Digestion & Digestive Health - Hemorrhoids

Hemorrhoids - Causes Symptoms and Treatment

Hemorrhoids or haemorrhoids, are normal vascular structures in the anal canal which help with stool control. An exact definition of hemorrhoids does not exist, but they can be described as masses or clumps ("cushions") of tissue within the anal canal that contain blood vessels and the surrounding, supporting tissue made up of muscle and elastic fibers.

Causes of Hemorrhoids

Increased pressure in the veins of the anorectal area leads to hemorrhoids. This pressure may result from pregnancy, frequent heavy lifting, or repeated straining during bowel movements (defecation). In a few people, hemorrhoids develop from increased blood pressure in the portal vein.

By far the most common cause of hemroids is constipation. Constipation may contribute to straining. This can be as a result of a number of factors, notable among which is poor diet. A diet lacking in sufficient fibrous content and water can lead one to developing hemroids. Hemroids also develop as a result of overweight or obesity. An obese person exerts a lot of weight on the lower abdomen and this leads to excessive pressure building up in the anal system. Excessive pressure is also required by such a person to pass even small amounts of stool. Such amounts of pressure repeatedly applied will eventually cause the anal veins to swell and in turn constrain the process of passing stool. This vicious circle gives rise to hemroids in the long run.hemorrhoidsIn the same way, people who lift heavy loads and pregnant women are also susceptible to hemroids because of pressure build-up in the lower abdomen.


Symptoms & Diagnosis of Hemorrhoids

External hemorrhoids form a lump on the anus. If a thrombus forms (thrombosed external hemorrhoid), the lump becomes quite painful and more swollen. Internal hemorrhoids often do not cause a visible lump or pain, but they can bleed. Bleeding from internal hemorrhoids typically occurs with bowel movements, causing blood-streaked stool or toilet paper. The blood may turn water in the toilet bowl red. However, the amount of blood is usually small, and hemorrhoids rarely lead to severe blood loss or anemia.

Hemorrhoids may discharge mucus and create a feeling that the rectum is not completely emptied after a bowel movement. Itching in the anal region (pruritus ani) is usually not a symptom of hemorrhoids, but itching may develop if hemorrhoids make proper cleaning of the anal region difficult.

Right from its early stages hemroids symptoms are not difficult to diagnose. However caution should be exercised in doing so in order not to confuse other ailments like abscess or herpes with hemroids. Some of the tell-tale signs of hemroids are:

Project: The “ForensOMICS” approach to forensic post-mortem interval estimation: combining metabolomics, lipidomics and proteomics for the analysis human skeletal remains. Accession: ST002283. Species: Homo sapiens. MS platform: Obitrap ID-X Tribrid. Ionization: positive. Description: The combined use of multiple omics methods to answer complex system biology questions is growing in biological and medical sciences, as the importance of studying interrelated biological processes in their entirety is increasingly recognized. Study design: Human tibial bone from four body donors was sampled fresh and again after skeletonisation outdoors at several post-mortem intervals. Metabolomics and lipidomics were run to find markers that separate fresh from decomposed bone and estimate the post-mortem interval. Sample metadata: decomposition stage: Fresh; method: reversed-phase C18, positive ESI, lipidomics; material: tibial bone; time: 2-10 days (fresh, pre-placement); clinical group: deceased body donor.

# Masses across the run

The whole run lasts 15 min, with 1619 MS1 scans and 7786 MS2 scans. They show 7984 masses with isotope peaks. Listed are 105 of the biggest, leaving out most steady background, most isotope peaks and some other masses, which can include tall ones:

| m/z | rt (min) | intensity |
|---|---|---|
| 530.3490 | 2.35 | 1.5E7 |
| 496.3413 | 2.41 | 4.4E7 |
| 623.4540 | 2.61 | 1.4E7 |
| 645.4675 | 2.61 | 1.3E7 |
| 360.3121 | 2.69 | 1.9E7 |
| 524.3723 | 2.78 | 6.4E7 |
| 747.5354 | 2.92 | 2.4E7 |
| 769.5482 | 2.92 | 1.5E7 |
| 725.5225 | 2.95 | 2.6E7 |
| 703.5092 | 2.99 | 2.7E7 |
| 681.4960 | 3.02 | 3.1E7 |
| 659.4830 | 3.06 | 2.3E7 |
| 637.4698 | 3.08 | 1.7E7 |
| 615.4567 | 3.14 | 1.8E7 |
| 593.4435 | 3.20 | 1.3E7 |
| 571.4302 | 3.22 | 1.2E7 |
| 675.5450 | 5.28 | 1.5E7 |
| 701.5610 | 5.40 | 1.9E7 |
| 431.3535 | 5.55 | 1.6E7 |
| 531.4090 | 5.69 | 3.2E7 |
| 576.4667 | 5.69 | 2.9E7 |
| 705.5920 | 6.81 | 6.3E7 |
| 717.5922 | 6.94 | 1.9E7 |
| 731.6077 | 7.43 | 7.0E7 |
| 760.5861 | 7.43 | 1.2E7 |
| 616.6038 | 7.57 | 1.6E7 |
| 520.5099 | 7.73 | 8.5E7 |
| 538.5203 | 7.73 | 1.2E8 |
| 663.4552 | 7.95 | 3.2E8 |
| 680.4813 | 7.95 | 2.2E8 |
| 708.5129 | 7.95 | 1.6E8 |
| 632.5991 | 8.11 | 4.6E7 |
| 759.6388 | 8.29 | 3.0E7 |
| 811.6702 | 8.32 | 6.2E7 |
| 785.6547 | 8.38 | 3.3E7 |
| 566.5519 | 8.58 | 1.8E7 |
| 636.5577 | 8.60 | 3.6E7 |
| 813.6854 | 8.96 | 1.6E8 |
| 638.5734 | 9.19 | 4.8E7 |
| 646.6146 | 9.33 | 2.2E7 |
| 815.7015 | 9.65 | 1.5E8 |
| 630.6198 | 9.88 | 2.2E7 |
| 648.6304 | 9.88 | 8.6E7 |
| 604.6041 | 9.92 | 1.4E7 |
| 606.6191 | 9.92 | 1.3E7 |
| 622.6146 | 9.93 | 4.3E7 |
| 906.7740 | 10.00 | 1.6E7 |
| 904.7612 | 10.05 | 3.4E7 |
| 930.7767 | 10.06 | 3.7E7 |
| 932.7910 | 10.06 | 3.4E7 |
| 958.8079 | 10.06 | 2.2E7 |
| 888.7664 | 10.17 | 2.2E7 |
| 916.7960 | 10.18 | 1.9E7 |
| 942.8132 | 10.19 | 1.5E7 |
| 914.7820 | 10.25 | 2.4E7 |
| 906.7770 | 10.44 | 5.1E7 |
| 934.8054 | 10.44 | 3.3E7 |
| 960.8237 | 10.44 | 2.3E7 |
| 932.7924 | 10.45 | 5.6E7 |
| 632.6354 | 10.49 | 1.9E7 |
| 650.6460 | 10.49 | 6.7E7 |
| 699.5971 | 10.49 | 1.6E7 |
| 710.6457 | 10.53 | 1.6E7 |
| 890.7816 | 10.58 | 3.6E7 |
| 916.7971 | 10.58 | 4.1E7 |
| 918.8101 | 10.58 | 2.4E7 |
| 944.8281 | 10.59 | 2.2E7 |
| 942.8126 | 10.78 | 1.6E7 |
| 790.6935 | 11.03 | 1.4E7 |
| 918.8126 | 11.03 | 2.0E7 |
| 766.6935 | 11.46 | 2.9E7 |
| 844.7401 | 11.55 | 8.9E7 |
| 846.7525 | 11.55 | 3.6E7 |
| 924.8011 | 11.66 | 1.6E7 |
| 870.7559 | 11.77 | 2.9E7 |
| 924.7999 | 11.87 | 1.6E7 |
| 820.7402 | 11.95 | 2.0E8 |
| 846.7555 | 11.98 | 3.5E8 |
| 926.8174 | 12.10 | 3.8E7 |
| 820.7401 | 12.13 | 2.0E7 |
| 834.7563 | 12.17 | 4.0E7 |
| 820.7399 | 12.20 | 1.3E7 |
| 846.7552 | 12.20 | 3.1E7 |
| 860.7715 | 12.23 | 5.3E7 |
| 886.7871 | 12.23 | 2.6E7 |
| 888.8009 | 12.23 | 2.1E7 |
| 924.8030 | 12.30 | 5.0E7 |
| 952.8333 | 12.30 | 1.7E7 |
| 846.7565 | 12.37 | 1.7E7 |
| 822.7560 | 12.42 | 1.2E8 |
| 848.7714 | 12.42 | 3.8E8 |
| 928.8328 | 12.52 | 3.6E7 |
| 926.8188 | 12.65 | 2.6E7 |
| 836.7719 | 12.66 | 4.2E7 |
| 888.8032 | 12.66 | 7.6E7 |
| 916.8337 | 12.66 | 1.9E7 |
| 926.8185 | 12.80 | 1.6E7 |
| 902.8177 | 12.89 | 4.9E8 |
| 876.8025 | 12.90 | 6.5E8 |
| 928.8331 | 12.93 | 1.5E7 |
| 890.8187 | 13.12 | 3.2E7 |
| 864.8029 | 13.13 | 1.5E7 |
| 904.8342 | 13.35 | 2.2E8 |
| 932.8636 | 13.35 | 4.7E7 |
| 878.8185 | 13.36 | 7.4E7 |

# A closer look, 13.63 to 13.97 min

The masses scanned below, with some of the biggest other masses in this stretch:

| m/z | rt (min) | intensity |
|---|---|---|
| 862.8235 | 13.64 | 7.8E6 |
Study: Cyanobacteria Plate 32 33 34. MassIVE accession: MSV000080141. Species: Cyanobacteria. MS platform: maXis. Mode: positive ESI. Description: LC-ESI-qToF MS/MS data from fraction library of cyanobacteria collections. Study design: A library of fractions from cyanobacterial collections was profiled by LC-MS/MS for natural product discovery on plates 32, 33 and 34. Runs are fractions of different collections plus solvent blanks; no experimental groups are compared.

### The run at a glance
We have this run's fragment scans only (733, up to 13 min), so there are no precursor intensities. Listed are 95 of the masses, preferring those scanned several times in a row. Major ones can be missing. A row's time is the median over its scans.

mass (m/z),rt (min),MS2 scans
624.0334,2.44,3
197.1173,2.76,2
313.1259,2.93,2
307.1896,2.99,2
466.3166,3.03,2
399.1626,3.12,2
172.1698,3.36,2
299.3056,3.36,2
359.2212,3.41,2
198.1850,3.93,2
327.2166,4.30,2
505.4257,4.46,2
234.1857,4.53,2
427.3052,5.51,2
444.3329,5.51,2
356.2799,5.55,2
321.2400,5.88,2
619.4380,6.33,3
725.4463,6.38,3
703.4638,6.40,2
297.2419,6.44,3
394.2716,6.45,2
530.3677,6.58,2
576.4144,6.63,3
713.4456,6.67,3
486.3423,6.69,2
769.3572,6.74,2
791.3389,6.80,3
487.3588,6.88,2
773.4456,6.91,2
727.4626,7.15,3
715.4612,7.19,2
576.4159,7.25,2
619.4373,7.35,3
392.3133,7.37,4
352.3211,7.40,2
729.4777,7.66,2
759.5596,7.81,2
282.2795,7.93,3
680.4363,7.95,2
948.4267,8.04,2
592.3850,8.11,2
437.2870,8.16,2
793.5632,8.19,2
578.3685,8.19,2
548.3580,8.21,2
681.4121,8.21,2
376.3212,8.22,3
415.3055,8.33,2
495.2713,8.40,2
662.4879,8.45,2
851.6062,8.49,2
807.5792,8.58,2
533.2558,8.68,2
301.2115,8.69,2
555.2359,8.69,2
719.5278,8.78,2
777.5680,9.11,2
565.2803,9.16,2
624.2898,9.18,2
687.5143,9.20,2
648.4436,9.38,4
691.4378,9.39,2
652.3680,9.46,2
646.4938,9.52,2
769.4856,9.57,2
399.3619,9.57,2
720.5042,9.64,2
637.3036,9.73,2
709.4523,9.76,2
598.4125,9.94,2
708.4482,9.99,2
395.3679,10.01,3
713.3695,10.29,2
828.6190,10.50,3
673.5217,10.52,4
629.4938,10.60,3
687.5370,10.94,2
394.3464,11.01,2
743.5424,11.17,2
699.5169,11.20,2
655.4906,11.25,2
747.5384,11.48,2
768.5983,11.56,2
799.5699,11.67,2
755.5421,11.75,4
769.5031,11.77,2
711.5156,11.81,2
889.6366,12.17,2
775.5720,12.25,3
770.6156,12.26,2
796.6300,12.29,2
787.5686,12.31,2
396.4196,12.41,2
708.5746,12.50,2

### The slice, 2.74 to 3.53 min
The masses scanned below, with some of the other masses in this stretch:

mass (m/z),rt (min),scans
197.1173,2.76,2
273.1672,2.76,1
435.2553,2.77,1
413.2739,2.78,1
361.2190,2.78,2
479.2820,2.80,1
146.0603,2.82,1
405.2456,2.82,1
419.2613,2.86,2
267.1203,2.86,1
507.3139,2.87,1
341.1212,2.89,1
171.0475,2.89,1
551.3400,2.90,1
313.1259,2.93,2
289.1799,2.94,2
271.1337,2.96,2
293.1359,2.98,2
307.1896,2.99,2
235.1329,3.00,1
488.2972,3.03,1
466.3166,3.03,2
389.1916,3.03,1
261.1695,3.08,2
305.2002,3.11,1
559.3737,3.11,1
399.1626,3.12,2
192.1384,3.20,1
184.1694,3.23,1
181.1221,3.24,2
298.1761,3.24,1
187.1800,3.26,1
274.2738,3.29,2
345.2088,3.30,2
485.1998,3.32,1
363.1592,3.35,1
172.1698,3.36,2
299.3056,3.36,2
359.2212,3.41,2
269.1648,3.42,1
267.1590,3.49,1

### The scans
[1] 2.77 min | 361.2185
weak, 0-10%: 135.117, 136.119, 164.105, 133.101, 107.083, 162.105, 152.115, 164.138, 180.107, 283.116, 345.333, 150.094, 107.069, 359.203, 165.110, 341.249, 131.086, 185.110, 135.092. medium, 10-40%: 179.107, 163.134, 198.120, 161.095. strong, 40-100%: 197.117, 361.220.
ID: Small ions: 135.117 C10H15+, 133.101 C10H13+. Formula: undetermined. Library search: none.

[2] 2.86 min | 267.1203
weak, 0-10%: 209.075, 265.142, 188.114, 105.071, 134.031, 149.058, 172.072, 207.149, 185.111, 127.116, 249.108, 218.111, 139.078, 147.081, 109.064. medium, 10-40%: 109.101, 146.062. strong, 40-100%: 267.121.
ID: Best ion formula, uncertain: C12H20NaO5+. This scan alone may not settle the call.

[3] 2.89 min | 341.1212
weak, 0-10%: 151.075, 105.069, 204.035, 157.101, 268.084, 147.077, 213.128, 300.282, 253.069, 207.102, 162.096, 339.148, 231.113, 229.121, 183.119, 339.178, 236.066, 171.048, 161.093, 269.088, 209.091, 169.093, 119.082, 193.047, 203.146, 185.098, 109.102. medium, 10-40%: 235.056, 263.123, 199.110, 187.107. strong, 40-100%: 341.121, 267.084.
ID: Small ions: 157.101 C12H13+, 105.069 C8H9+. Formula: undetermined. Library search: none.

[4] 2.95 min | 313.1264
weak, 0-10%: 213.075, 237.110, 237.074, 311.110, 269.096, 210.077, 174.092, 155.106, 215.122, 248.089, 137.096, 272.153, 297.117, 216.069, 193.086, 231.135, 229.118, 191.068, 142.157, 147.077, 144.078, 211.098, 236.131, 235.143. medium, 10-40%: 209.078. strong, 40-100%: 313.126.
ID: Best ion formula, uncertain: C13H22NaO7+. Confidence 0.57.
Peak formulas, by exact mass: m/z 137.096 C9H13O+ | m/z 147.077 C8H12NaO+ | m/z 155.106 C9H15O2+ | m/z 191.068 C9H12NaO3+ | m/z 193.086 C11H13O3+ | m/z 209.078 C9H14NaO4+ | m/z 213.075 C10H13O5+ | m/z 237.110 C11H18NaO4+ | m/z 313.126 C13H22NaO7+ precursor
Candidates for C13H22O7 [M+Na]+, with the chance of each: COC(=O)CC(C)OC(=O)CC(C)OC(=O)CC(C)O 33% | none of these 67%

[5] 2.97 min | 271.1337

• An inflamed and itchy anus.
  • Swollen veins inside the anal canal. The anal canal is the last four centimeters through which stool passes as it goes from the rectum to the outside world. The anus is the opening of the anal canal to the outside world.
  • Stool stained with blood. This results from friction between hard stools and the anal walls.
  • Prolapsed tissue from the anus. This is especially observable in later stages of internal hemroids.

 A doctor can readily diagnose swollen, painful hemorrhoids by inspecting the anus and rectum. An examination with an anoscope (a short, rigid tube used to view the rectum) or sigmoidoscope (a flexible tube used to view the lower portion of the large intestine, the rectum, and the anus) helps a doctor determine whether the person has a more serious condition, such as a tumor. People who have bleeding from the rectum often require a sigmoidoscopy or colonoscopy.


Usually, hemorrhoids do not require treatment unless they cause symptoms. It is believed generally that constipation and straining to have bowel movements promote hemorrhoids and that hard stools can traumatize existing hemorrhoids. It is recommended, therefore, that individuals with hemorrhoids soften their stools by increasing the fiber in their diets. Fiber is found in numerous foodstuffs including fresh and dried fruits, vegetables, grains, and cereals. Supplemental fiber (psyllium, methylcellulose, or calcium polycarbophil) also may be used to increase the intake of fiber. Stool softeners and increased drinking of liquids also may be recommended. Nevertheless, there is no strong, scientific support for the benefits of fiber, liquids, or stool softeners. Diarrhea is believed to aggravate the symptoms of hemorrhoids and it is recommended that diarrhea be controlled with fiber and anti-motility drugs.

Symptoms can sometimes be relieved by soaking the anus in warm water in what is known as a sitz bath. The soaking is accomplished by squatting or sitting in a partially filled tub or using a container filled with warm water placed on the toilet bowl or commode.

Bleeding hemorrhoids can be treated with an injection of a substance that causes the hemorrhoids to become obliterated with scar tissue. This procedure is called injection sclerotherapy.

Large internal hemorrhoids and those that do not respond to injection sclerotherapy can be tied off with rubber bands (a procedure called rubber band ligation). The band causes the hemorrhoid to wither and drop off painlessly. The treatment is usually applied to one hemorrhoid at a time at intervals of 2 weeks or longer. Internal hemorrhoids may also be destroyed with a laser (laser destruction), an infrared light (infrared photocoagulation), or an electrical current (electrocoagulation).